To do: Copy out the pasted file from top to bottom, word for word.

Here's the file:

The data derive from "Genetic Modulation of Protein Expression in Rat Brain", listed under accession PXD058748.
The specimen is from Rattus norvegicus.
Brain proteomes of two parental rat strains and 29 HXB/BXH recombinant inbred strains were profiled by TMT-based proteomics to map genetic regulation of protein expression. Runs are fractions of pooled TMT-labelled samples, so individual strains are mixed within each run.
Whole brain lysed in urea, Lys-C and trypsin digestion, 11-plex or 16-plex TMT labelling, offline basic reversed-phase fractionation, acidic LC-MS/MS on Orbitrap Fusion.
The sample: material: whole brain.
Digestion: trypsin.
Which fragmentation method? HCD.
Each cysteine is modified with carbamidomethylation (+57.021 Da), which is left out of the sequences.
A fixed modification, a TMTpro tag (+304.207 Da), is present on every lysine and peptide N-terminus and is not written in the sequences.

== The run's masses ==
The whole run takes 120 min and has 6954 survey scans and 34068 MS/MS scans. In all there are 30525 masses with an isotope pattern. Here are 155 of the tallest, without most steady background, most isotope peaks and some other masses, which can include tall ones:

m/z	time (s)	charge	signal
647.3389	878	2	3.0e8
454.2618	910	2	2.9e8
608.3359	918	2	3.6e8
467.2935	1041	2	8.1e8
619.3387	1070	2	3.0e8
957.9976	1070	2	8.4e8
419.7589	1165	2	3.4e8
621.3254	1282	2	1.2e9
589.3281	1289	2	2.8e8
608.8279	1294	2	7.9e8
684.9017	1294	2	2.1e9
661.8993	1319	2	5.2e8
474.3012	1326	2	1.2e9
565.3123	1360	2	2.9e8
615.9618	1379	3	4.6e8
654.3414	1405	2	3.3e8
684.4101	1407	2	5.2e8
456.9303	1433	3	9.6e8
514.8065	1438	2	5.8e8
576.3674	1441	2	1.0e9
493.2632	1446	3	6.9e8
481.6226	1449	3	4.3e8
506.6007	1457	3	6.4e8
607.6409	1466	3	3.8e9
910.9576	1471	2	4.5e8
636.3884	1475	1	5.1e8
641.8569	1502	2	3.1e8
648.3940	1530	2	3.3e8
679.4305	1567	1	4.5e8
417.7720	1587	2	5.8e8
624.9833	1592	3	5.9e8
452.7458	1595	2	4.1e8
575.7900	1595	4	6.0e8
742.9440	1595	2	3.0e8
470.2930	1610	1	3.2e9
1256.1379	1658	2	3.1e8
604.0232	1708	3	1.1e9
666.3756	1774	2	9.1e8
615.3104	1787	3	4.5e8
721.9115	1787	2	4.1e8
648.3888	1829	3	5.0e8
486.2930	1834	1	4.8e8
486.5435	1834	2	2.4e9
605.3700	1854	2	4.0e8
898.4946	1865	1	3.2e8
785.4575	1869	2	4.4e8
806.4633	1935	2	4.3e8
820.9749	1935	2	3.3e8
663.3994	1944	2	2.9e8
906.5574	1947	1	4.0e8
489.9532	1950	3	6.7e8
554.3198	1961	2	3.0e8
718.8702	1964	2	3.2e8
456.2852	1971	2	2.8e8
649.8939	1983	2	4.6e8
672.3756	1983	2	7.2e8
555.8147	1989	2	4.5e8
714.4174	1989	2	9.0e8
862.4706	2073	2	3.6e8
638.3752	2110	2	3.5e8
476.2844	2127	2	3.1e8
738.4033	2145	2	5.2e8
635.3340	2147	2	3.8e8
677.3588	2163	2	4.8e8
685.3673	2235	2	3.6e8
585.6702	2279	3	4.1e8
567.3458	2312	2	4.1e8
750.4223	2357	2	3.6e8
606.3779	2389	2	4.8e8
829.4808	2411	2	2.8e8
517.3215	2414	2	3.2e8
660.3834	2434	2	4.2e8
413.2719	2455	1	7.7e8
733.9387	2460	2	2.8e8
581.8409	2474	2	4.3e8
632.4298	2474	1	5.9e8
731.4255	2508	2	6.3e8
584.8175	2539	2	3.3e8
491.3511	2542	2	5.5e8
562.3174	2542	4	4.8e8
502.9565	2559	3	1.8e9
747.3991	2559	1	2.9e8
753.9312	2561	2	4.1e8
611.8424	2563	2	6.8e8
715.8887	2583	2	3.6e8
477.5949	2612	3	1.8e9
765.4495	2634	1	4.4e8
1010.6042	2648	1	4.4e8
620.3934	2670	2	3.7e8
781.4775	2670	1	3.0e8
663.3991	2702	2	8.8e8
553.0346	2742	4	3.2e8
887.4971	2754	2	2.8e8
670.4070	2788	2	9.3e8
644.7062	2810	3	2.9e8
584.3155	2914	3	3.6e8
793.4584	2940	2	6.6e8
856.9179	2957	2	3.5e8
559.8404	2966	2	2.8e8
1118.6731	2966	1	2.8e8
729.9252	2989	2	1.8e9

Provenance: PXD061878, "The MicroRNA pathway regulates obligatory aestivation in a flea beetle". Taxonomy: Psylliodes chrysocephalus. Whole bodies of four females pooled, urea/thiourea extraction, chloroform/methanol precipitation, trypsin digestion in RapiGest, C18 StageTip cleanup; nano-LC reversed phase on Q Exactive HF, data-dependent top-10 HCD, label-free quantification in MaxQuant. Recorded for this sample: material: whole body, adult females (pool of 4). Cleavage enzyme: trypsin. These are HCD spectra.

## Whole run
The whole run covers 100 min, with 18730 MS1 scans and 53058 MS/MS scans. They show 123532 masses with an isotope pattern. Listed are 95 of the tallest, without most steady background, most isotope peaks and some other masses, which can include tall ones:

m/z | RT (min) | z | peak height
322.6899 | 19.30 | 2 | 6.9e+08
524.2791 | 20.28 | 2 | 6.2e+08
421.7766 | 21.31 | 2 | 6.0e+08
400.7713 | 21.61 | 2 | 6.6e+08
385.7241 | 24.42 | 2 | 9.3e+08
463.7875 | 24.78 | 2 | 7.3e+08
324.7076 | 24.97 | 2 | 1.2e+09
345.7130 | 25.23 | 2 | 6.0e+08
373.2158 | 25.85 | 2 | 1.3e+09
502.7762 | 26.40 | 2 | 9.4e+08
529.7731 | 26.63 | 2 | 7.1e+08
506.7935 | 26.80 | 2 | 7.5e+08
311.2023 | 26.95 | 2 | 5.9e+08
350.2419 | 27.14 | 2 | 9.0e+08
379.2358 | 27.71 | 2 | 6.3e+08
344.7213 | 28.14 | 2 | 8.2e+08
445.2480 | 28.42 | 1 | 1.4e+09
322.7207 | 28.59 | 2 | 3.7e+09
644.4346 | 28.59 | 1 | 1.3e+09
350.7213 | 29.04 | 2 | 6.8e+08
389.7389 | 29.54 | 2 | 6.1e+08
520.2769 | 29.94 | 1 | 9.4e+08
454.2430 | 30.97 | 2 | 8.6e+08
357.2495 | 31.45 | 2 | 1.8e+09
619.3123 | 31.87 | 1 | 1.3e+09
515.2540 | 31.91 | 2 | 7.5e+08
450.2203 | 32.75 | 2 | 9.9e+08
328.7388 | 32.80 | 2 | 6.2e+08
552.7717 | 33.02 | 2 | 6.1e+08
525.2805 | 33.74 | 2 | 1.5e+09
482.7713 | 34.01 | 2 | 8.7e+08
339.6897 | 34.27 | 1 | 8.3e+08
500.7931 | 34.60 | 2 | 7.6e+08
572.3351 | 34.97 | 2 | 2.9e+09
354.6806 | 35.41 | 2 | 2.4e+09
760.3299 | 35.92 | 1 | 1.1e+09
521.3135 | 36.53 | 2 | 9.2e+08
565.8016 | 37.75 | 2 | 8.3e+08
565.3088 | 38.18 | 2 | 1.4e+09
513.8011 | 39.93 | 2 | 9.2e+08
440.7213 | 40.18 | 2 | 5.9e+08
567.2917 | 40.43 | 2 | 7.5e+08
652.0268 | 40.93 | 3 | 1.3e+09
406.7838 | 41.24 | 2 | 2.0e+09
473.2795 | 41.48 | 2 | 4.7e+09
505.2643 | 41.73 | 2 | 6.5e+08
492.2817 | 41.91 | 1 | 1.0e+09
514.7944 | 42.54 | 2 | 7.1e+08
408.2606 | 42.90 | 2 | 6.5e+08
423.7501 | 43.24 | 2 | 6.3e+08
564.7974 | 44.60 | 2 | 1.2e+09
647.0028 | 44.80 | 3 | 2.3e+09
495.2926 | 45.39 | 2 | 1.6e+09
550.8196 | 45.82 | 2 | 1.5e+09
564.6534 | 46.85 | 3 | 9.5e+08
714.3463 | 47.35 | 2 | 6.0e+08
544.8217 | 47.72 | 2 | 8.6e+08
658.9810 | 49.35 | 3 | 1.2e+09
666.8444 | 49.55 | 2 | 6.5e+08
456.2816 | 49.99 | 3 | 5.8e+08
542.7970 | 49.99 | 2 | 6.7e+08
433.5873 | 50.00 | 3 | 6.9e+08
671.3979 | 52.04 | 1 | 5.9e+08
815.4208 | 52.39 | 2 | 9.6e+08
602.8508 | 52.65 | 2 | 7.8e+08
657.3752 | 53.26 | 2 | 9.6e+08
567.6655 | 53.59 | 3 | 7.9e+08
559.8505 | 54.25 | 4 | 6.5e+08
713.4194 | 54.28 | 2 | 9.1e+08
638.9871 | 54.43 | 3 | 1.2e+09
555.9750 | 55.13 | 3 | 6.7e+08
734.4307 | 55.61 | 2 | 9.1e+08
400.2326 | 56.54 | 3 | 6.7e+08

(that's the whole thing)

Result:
The data derive from "Genetic Modulation of Protein Expression in Rat Brain", listed under accession PXD058748.
The specimen is from Rattus norvegicus.
Brain proteomes of two parental rat strains and 29 HXB/BXH recombinant inbred strains were profiled by TMT-based proteomics to map genetic regulation of protein expression. Runs are fractions of pooled TMT-labelled samples, so individual strains are mixed within each run.
Whole brain lysed in urea, Lys-C and trypsin digestion, 11-plex or 16-plex TMT labelling, offline basic reversed-phase fractionation, acidic LC-MS/MS on Orbitrap Fusion.
The sample: material: whole brain.
Digestion: trypsin.
Which fragmentation method? HCD.
Each cysteine is modified with carbamidomethylation (+57.021 Da), which is left out of the sequences.
A fixed modification, a TMTpro tag (+304.207 Da), is present on every lysine and peptide N-terminus and is not written in the sequences.

== The run's masses ==
The whole run takes 120 min and has 6954 survey scans and 34068 MS/MS scans. In all there are 30525 masses with an isotope pattern. Here are 155 of the tallest, without most steady background, most isotope peaks and some other masses, which can include tall ones:

m/z	time (s)	charge	signal
647.3389	878	2	3.0e8
454.2618	910	2	2.9e8
608.3359	918	2	3.6e8
467.2935	1041	2	8.1e8
619.3387	1070	2	3.0e8
957.9976	1070	2	8.4e8
419.7589	1165	2	3.4e8
621.3254	1282	2	1.2e9
589.3281	1289	2	2.8e8
608.8279	1294	2	7.9e8
684.9017	1294	2	2.1e9
661.8993	1319	2	5.2e8
474.3012	1326	2	1.2e9
565.3123	1360	2	2.9e8
615.9618	1379	3	4.6e8
654.3414	1405	2	3.3e8
684.4101	1407	2	5.2e8
456.9303	1433	3	9.6e8
514.8065	1438	2	5.8e8
576.3674	1441	2	1.0e9
493.2632	1446	3	6.9e8
481.6226	1449	3	4.3e8
506.6007	1457	3	6.4e8
607.6409	1466	3	3.8e9
910.9576	1471	2	4.5e8
636.3884	1475	1	5.1e8
641.8569	1502	2	3.1e8
648.3940	1530	2	3.3e8
679.4305	1567	1	4.5e8
417.7720	1587	2	5.8e8
624.9833	1592	3	5.9e8
452.7458	1595	2	4.1e8
575.7900	1595	4	6.0e8
742.9440	1595	2	3.0e8
470.2930	1610	1	3.2e9
1256.1379	1658	2	3.1e8
604.0232	1708	3	1.1e9
666.3756	1774	2	9.1e8
615.3104	1787	3	4.5e8
721.9115	1787	2	4.1e8
648.3888	1829	3	5.0e8
486.2930	1834	1	4.8e8
486.5435	1834	2	2.4e9
605.3700	1854	2	4.0e8
898.4946	1865	1	3.2e8
785.4575	1869	2	4.4e8
806.4633	1935	2	4.3e8
820.9749	1935	2	3.3e8
663.3994	1944	2	2.9e8
906.5574	1947	1	4.0e8
489.9532	1950	3	6.7e8
554.3198	1961	2	3.0e8
718.8702	1964	2	3.2e8
456.2852	1971	2	2.8e8
649.8939	1983	2	4.6e8
672.3756	1983	2	7.2e8
555.8147	1989	2	4.5e8
714.4174	1989	2	9.0e8
862.4706	2073	2	3.6e8
638.3752	2110	2	3.5e8
476.2844	2127	2	3.1e8
738.4033	2145	2	5.2e8
635.3340	2147	2	3.8e8
677.3588	2163	2	4.8e8
685.3673	2235	2	3.6e8
585.6702	2279	3	4.1e8
567.3458	2312	2	4.1e8
750.4223	2357	2	3.6e8
606.3779	2389	2	4.8e8
829.4808	2411	2	2.8e8
517.3215	2414	2	3.2e8
660.3834	2434	2	4.2e8
413.2719	2455	1	7.7e8
733.9387	2460	2	2.8e8
581.8409	2474	2	4.3e8
632.4298	2474	1	5.9e8
731.4255	2508	2	6.3e8
584.8175	2539	2	3.3e8
491.3511	2542	2	5.5e8
562.3174	2542	4	4.8e8
502.9565	2559	3	1.8e9
747.3991	2559	1	2.9e8
753.9312	2561	2	4.1e8
611.8424	2563	2	6.8e8
715.8887	2583	2	3.6e8
477.5949	2612	3	1.8e9
765.4495	2634	1	4.4e8
1010.6042	2648	1	4.4e8
620.3934	2670	2	3.7e8
781.4775	2670	1	3.0e8
663.3991	2702	2	8.8e8
553.0346	2742	4	3.2e8
887.4971	2754	2	2.8e8
670.4070	2788	2	9.3e8
644.7062	2810	3	2.9e8
584.3155	2914	3	3.6e8
793.4584	2940	2	6.6e8
856.9179	2957	2	3.5e8
559.8404	2966	2	2.8e8
1118.6731	2966	1	2.8e8
729.9252	2989	2	1.8e9

Provenance: PXD061878, "The MicroRNA pathway regulates obligatory aestivation in a flea beetle". Taxonomy: Psylliodes chrysocephalus. Whole bodies of four females pooled, urea/thiourea extraction, chloroform/methanol precipitation, trypsin digestion in RapiGest, C18 StageTip cleanup; nano-LC reversed phase on Q Exactive HF, data-dependent top-10 HCD, label-free quantification in MaxQuant. Recorded for this sample: material: whole body, adult females (pool of 4). Cleavage enzyme: trypsin. These are HCD spectra.

## Whole run
The whole run covers 100 min, with 18730 MS1 scans and 53058 MS/MS scans. They show 123532 masses with an isotope pattern. Listed are 95 of the tallest, without most steady background, most isotope peaks and some other masses, which can include tall ones:

m/z | RT (min) | z | peak height
322.6899 | 19.30 | 2 | 6.9e+08
524.2791 | 20.28 | 2 | 6.2e+08
421.7766 | 21.31 | 2 | 6.0e+08
400.7713 | 21.61 | 2 | 6.6e+08
385.7241 | 24.42 | 2 | 9.3e+08
463.7875 | 24.78 | 2 | 7.3e+08
324.7076 | 24.97 | 2 | 1.2e+09
345.7130 | 25.23 | 2 | 6.0e+08
373.2158 | 25.85 | 2 | 1.3e+09
502.7762 | 26.40 | 2 | 9.4e+08
529.7731 | 26.63 | 2 | 7.1e+08
506.7935 | 26.80 | 2 | 7.5e+08
311.2023 | 26.95 | 2 | 5.9e+08
350.2419 | 27.14 | 2 | 9.0e+08
379.2358 | 27.71 | 2 | 6.3e+08
344.7213 | 28.14 | 2 | 8.2e+08
445.2480 | 28.42 | 1 | 1.4e+09
322.7207 | 28.59 | 2 | 3.7e+09
644.4346 | 28.59 | 1 | 1.3e+09
350.7213 | 29.04 | 2 | 6.8e+08
389.7389 | 29.54 | 2 | 6.1e+08
520.2769 | 29.94 | 1 | 9.4e+08
454.2430 | 30.97 | 2 | 8.6e+08
357.2495 | 31.45 | 2 | 1.8e+09
619.3123 | 31.87 | 1 | 1.3e+09
515.2540 | 31.91 | 2 | 7.5e+08
450.2203 | 32.75 | 2 | 9.9e+08
328.7388 | 32.80 | 2 | 6.2e+08
552.7717 | 33.02 | 2 | 6.1e+08
525.2805 | 33.74 | 2 | 1.5e+09
482.7713 | 34.01 | 2 | 8.7e+08
339.6897 | 34.27 | 1 | 8.3e+08
500.7931 | 34.60 | 2 | 7.6e+08
572.3351 | 34.97 | 2 | 2.9e+09
354.6806 | 35.41 | 2 | 2.4e+09
760.3299 | 35.92 | 1 | 1.1e+09
521.3135 | 36.53 | 2 | 9.2e+08
565.8016 | 37.75 | 2 | 8.3e+08
565.3088 | 38.18 | 2 | 1.4e+09
513.8011 | 39.93 | 2 | 9.2e+08
440.7213 | 40.18 | 2 | 5.9e+08
567.2917 | 40.43 | 2 | 7.5e+08
652.0268 | 40.93 | 3 | 1.3e+09
406.7838 | 41.24 | 2 | 2.0e+09
473.2795 | 41.48 | 2 | 4.7e+09
505.2643 | 41.73 | 2 | 6.5e+08
492.2817 | 41.91 | 1 | 1.0e+09
514.7944 | 42.54 | 2 | 7.1e+08
408.2606 | 42.90 | 2 | 6.5e+08
423.7501 | 43.24 | 2 | 6.3e+08
564.7974 | 44.60 | 2 | 1.2e+09
647.0028 | 44.80 | 3 | 2.3e+09
495.2926 | 45.39 | 2 | 1.6e+09
550.8196 | 45.82 | 2 | 1.5e+09
564.6534 | 46.85 | 3 | 9.5e+08
714.3463 | 47.35 | 2 | 6.0e+08
544.8217 | 47.72 | 2 | 8.6e+08
658.9810 | 49.35 | 3 | 1.2e+09
666.8444 | 49.55 | 2 | 6.5e+08
456.2816 | 49.99 | 3 | 5.8e+08
542.7970 | 49.99 | 2 | 6.7e+08
433.5873 | 50.00 | 3 | 6.9e+08
671.3979 | 52.04 | 1 | 5.9e+08
815.4208 | 52.39 | 2 | 9.6e+08
602.8508 | 52.65 | 2 | 7.8e+08
657.3752 | 53.26 | 2 | 9.6e+08
567.6655 | 53.59 | 3 | 7.9e+08
559.8505 | 54.25 | 4 | 6.5e+08
713.4194 | 54.28 | 2 | 9.1e+08
638.9871 | 54.43 | 3 | 1.2e+09
555.9750 | 55.13 | 3 | 6.7e+08
734.4307 | 55.61 | 2 | 9.1e+08
400.2326 | 56.54 | 3 | 6.7e+08